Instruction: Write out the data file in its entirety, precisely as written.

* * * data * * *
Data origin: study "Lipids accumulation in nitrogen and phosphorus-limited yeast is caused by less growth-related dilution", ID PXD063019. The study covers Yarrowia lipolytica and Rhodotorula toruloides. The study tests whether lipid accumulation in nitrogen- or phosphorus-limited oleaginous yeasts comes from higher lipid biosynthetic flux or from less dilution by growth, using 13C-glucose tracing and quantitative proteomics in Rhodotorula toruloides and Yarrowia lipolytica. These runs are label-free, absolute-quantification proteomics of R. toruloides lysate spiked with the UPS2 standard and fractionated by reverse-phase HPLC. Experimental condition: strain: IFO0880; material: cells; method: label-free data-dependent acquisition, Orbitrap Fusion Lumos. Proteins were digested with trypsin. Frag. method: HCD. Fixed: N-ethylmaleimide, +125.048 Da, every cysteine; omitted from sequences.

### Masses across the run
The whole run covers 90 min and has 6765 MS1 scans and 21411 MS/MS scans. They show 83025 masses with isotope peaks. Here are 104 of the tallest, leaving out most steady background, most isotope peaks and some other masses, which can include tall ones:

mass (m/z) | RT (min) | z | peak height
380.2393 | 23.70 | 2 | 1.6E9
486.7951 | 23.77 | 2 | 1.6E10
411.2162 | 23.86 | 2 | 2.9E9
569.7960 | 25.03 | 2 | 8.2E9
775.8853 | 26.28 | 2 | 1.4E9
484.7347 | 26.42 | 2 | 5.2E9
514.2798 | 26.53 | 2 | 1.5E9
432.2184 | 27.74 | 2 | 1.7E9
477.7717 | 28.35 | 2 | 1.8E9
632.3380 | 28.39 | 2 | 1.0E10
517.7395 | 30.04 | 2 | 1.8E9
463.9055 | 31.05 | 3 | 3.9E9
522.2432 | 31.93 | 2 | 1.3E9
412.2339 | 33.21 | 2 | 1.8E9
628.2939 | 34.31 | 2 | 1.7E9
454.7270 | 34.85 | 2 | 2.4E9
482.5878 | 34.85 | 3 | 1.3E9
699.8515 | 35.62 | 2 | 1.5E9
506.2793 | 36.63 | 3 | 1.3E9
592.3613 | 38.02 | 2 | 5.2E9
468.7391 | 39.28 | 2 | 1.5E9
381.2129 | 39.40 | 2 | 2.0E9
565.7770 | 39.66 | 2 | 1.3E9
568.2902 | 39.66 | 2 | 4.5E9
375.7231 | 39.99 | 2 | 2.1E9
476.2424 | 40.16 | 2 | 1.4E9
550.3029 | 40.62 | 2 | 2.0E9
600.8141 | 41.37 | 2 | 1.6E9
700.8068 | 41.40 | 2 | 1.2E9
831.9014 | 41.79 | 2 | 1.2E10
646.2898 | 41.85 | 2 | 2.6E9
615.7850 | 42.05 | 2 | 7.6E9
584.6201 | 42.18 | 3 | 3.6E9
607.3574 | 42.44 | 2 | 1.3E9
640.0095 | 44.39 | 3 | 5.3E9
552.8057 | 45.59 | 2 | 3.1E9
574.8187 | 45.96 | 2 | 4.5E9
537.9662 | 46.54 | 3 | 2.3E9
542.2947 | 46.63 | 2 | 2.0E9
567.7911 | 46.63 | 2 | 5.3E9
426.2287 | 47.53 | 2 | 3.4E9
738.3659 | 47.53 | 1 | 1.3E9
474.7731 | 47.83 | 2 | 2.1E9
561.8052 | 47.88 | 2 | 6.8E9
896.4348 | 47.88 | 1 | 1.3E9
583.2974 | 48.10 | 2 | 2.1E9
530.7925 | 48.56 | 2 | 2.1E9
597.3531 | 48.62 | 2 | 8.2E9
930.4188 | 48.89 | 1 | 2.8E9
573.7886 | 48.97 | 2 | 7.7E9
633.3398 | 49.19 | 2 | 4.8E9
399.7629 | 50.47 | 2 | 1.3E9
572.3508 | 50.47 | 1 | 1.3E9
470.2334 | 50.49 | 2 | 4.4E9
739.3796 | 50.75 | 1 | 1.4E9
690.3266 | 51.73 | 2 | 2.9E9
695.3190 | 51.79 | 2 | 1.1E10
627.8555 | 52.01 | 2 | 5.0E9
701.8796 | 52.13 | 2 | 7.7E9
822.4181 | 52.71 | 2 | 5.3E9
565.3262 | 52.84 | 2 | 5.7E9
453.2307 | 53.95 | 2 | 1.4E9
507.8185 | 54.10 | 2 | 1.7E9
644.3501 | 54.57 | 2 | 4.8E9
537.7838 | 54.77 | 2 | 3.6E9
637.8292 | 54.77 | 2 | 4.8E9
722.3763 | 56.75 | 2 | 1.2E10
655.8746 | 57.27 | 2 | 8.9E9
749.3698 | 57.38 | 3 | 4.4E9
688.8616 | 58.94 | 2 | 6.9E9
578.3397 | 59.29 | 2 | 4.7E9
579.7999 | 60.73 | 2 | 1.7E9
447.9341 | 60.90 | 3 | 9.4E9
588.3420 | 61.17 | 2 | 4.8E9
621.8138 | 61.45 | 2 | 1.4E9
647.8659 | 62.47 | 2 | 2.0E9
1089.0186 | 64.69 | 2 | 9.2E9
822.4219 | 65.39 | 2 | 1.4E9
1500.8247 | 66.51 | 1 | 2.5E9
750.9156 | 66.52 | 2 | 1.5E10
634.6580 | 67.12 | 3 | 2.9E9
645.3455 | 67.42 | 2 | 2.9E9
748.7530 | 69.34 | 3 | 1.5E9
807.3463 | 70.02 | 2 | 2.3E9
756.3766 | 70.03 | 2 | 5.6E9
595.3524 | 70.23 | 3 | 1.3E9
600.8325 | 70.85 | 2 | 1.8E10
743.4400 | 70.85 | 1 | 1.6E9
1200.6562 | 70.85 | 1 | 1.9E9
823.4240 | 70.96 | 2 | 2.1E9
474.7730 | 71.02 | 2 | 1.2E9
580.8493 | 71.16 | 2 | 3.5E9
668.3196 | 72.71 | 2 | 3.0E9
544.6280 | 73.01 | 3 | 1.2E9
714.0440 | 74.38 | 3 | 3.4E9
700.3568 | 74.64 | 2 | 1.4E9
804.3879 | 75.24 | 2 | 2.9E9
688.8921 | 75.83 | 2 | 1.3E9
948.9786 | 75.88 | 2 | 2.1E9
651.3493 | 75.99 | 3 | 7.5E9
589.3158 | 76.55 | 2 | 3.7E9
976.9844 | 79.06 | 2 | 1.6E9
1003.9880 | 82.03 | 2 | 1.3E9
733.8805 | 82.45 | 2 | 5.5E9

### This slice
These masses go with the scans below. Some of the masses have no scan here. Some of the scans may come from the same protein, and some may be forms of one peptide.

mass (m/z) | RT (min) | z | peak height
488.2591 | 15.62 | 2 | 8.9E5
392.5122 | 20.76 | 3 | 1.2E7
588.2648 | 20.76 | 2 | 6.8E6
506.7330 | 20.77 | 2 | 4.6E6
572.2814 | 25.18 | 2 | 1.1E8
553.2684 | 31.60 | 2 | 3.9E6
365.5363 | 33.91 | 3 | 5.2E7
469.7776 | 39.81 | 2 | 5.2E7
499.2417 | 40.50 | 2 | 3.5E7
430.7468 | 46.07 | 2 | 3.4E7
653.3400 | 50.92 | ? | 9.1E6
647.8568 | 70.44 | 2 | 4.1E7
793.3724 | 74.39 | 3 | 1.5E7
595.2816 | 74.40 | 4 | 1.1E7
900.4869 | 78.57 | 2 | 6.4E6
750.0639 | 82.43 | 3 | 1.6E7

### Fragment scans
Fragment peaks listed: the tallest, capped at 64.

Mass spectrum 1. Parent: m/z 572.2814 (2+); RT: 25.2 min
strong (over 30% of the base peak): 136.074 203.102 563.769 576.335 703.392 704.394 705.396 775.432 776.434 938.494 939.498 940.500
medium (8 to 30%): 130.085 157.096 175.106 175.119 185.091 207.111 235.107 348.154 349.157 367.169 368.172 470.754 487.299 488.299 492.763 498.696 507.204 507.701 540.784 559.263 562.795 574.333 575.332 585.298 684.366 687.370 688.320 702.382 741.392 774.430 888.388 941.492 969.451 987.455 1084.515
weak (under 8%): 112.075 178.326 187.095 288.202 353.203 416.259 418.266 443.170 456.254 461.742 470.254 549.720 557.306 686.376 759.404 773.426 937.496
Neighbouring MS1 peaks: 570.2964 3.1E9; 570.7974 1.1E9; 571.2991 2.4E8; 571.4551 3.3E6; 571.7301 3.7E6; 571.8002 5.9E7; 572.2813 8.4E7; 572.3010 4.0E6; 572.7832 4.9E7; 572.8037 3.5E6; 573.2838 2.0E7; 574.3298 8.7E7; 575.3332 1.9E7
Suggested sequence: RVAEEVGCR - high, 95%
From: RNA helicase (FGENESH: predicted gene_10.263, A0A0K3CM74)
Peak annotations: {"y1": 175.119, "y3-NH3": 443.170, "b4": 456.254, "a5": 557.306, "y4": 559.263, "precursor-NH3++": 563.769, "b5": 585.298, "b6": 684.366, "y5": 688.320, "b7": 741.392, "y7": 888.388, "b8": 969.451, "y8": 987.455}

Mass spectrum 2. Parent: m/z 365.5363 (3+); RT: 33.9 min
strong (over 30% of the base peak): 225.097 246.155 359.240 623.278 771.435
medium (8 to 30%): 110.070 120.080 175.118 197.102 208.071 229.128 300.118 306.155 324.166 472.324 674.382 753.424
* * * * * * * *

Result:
Data origin: study "Lipids accumulation in nitrogen and phosphorus-limited yeast is caused by less growth-related dilution", ID PXD063019. The study covers Yarrowia lipolytica and Rhodotorula toruloides. The study tests whether lipid accumulation in nitrogen- or phosphorus-limited oleaginous yeasts comes from higher lipid biosynthetic flux or from less dilution by growth, using 13C-glucose tracing and quantitative proteomics in Rhodotorula toruloides and Yarrowia lipolytica. These runs are label-free, absolute-quantification proteomics of R. toruloides lysate spiked with the UPS2 standard and fractionated by reverse-phase HPLC. Experimental condition: strain: IFO0880; material: cells; method: label-free data-dependent acquisition, Orbitrap Fusion Lumos. Proteins were digested with trypsin. Frag. method: HCD. Fixed: N-ethylmaleimide, +125.048 Da, every cysteine; omitted from sequences.

### Masses across the run
The whole run covers 90 min and has 6765 MS1 scans and 21411 MS/MS scans. They show 83025 masses with isotope peaks. Here are 104 of the tallest, leaving out most steady background, most isotope peaks and some other masses, which can include tall ones:

mass (m/z) | RT (min) | z | peak height
380.2393 | 23.70 | 2 | 1.6E9
486.7951 | 23.77 | 2 | 1.6E10
411.2162 | 23.86 | 2 | 2.9E9
569.7960 | 25.03 | 2 | 8.2E9
775.8853 | 26.28 | 2 | 1.4E9
484.7347 | 26.42 | 2 | 5.2E9
514.2798 | 26.53 | 2 | 1.5E9
432.2184 | 27.74 | 2 | 1.7E9
477.7717 | 28.35 | 2 | 1.8E9
632.3380 | 28.39 | 2 | 1.0E10
517.7395 | 30.04 | 2 | 1.8E9
463.9055 | 31.05 | 3 | 3.9E9
522.2432 | 31.93 | 2 | 1.3E9
412.2339 | 33.21 | 2 | 1.8E9
628.2939 | 34.31 | 2 | 1.7E9
454.7270 | 34.85 | 2 | 2.4E9
482.5878 | 34.85 | 3 | 1.3E9
699.8515 | 35.62 | 2 | 1.5E9
506.2793 | 36.63 | 3 | 1.3E9
592.3613 | 38.02 | 2 | 5.2E9
468.7391 | 39.28 | 2 | 1.5E9
381.2129 | 39.40 | 2 | 2.0E9
565.7770 | 39.66 | 2 | 1.3E9
568.2902 | 39.66 | 2 | 4.5E9
375.7231 | 39.99 | 2 | 2.1E9
476.2424 | 40.16 | 2 | 1.4E9
550.3029 | 40.62 | 2 | 2.0E9
600.8141 | 41.37 | 2 | 1.6E9
700.8068 | 41.40 | 2 | 1.2E9
831.9014 | 41.79 | 2 | 1.2E10
646.2898 | 41.85 | 2 | 2.6E9
615.7850 | 42.05 | 2 | 7.6E9
584.6201 | 42.18 | 3 | 3.6E9
607.3574 | 42.44 | 2 | 1.3E9
640.0095 | 44.39 | 3 | 5.3E9
552.8057 | 45.59 | 2 | 3.1E9
574.8187 | 45.96 | 2 | 4.5E9
537.9662 | 46.54 | 3 | 2.3E9
542.2947 | 46.63 | 2 | 2.0E9
567.7911 | 46.63 | 2 | 5.3E9
426.2287 | 47.53 | 2 | 3.4E9
738.3659 | 47.53 | 1 | 1.3E9
474.7731 | 47.83 | 2 | 2.1E9
561.8052 | 47.88 | 2 | 6.8E9
896.4348 | 47.88 | 1 | 1.3E9
583.2974 | 48.10 | 2 | 2.1E9
530.7925 | 48.56 | 2 | 2.1E9
597.3531 | 48.62 | 2 | 8.2E9
930.4188 | 48.89 | 1 | 2.8E9
573.7886 | 48.97 | 2 | 7.7E9
633.3398 | 49.19 | 2 | 4.8E9
399.7629 | 50.47 | 2 | 1.3E9
572.3508 | 50.47 | 1 | 1.3E9
470.2334 | 50.49 | 2 | 4.4E9
739.3796 | 50.75 | 1 | 1.4E9
690.3266 | 51.73 | 2 | 2.9E9
695.3190 | 51.79 | 2 | 1.1E10
627.8555 | 52.01 | 2 | 5.0E9
701.8796 | 52.13 | 2 | 7.7E9
822.4181 | 52.71 | 2 | 5.3E9
565.3262 | 52.84 | 2 | 5.7E9
453.2307 | 53.95 | 2 | 1.4E9
507.8185 | 54.10 | 2 | 1.7E9
644.3501 | 54.57 | 2 | 4.8E9
537.7838 | 54.77 | 2 | 3.6E9
637.8292 | 54.77 | 2 | 4.8E9
722.3763 | 56.75 | 2 | 1.2E10
655.8746 | 57.27 | 2 | 8.9E9
749.3698 | 57.38 | 3 | 4.4E9
688.8616 | 58.94 | 2 | 6.9E9
578.3397 | 59.29 | 2 | 4.7E9
579.7999 | 60.73 | 2 | 1.7E9
447.9341 | 60.90 | 3 | 9.4E9
588.3420 | 61.17 | 2 | 4.8E9
621.8138 | 61.45 | 2 | 1.4E9
647.8659 | 62.47 | 2 | 2.0E9
1089.0186 | 64.69 | 2 | 9.2E9
822.4219 | 65.39 | 2 | 1.4E9
1500.8247 | 66.51 | 1 | 2.5E9
750.9156 | 66.52 | 2 | 1.5E10
634.6580 | 67.12 | 3 | 2.9E9
645.3455 | 67.42 | 2 | 2.9E9
748.7530 | 69.34 | 3 | 1.5E9
807.3463 | 70.02 | 2 | 2.3E9
756.3766 | 70.03 | 2 | 5.6E9
595.3524 | 70.23 | 3 | 1.3E9
600.8325 | 70.85 | 2 | 1.8E10
743.4400 | 70.85 | 1 | 1.6E9
1200.6562 | 70.85 | 1 | 1.9E9
823.4240 | 70.96 | 2 | 2.1E9
474.7730 | 71.02 | 2 | 1.2E9
580.8493 | 71.16 | 2 | 3.5E9
668.3196 | 72.71 | 2 | 3.0E9
544.6280 | 73.01 | 3 | 1.2E9
714.0440 | 74.38 | 3 | 3.4E9
700.3568 | 74.64 | 2 | 1.4E9
804.3879 | 75.24 | 2 | 2.9E9
688.8921 | 75.83 | 2 | 1.3E9
948.9786 | 75.88 | 2 | 2.1E9
651.3493 | 75.99 | 3 | 7.5E9
589.3158 | 76.55 | 2 | 3.7E9
976.9844 | 79.06 | 2 | 1.6E9
1003.9880 | 82.03 | 2 | 1.3E9
733.8805 | 82.45 | 2 | 5.5E9

### This slice
These masses go with the scans below. Some of the masses have no scan here. Some of the scans may come from the same protein, and some may be forms of one peptide.

mass (m/z) | RT (min) | z | peak height
488.2591 | 15.62 | 2 | 8.9E5
392.5122 | 20.76 | 3 | 1.2E7
588.2648 | 20.76 | 2 | 6.8E6
506.7330 | 20.77 | 2 | 4.6E6
572.2814 | 25.18 | 2 | 1.1E8
553.2684 | 31.60 | 2 | 3.9E6
365.5363 | 33.91 | 3 | 5.2E7
469.7776 | 39.81 | 2 | 5.2E7
499.2417 | 40.50 | 2 | 3.5E7
430.7468 | 46.07 | 2 | 3.4E7
653.3400 | 50.92 | ? | 9.1E6
647.8568 | 70.44 | 2 | 4.1E7
793.3724 | 74.39 | 3 | 1.5E7
595.2816 | 74.40 | 4 | 1.1E7
900.4869 | 78.57 | 2 | 6.4E6
750.0639 | 82.43 | 3 | 1.6E7

### Fragment scans
Fragment peaks listed: the tallest, capped at 64.

Mass spectrum 1. Parent: m/z 572.2814 (2+); RT: 25.2 min
strong (over 30% of the base peak): 136.074 203.102 563.769 576.335 703.392 704.394 705.396 775.432 776.434 938.494 939.498 940.500
medium (8 to 30%): 130.085 157.096 175.106 175.119 185.091 207.111 235.107 348.154 349.157 367.169 368.172 470.754 487.299 488.299 492.763 498.696 507.204 507.701 540.784 559.263 562.795 574.333 575.332 585.298 684.366 687.370 688.320 702.382 741.392 774.430 888.388 941.492 969.451 987.455 1084.515
weak (under 8%): 112.075 178.326 187.095 288.202 353.203 416.259 418.266 443.170 456.254 461.742 470.254 549.720 557.306 686.376 759.404 773.426 937.496
Neighbouring MS1 peaks: 570.2964 3.1E9; 570.7974 1.1E9; 571.2991 2.4E8; 571.4551 3.3E6; 571.7301 3.7E6; 571.8002 5.9E7; 572.2813 8.4E7; 572.3010 4.0E6; 572.7832 4.9E7; 572.8037 3.5E6; 573.2838 2.0E7; 574.3298 8.7E7; 575.3332 1.9E7
Suggested sequence: RVAEEVGCR - high, 95%
From: RNA helicase (FGENESH: predicted gene_10.263, A0A0K3CM74)
Peak annotations: {"y1": 175.119, "y3-NH3": 443.170, "b4": 456.254, "a5": 557.306, "y4": 559.263, "precursor-NH3++": 563.769, "b5": 585.298, "b6": 684.366, "y5": 688.320, "b7": 741.392, "y7": 888.388, "b8": 969.451, "y8": 987.455}

Mass spectrum 2. Parent: m/z 365.5363 (3+); RT: 33.9 min
strong (over 30% of the base peak): 225.097 246.155 359.240 623.278 771.435
medium (8 to 30%): 110.070 120.080 175.118 197.102 208.071 229.128 300.118 306.155 324.166 472.324 674.382 753.424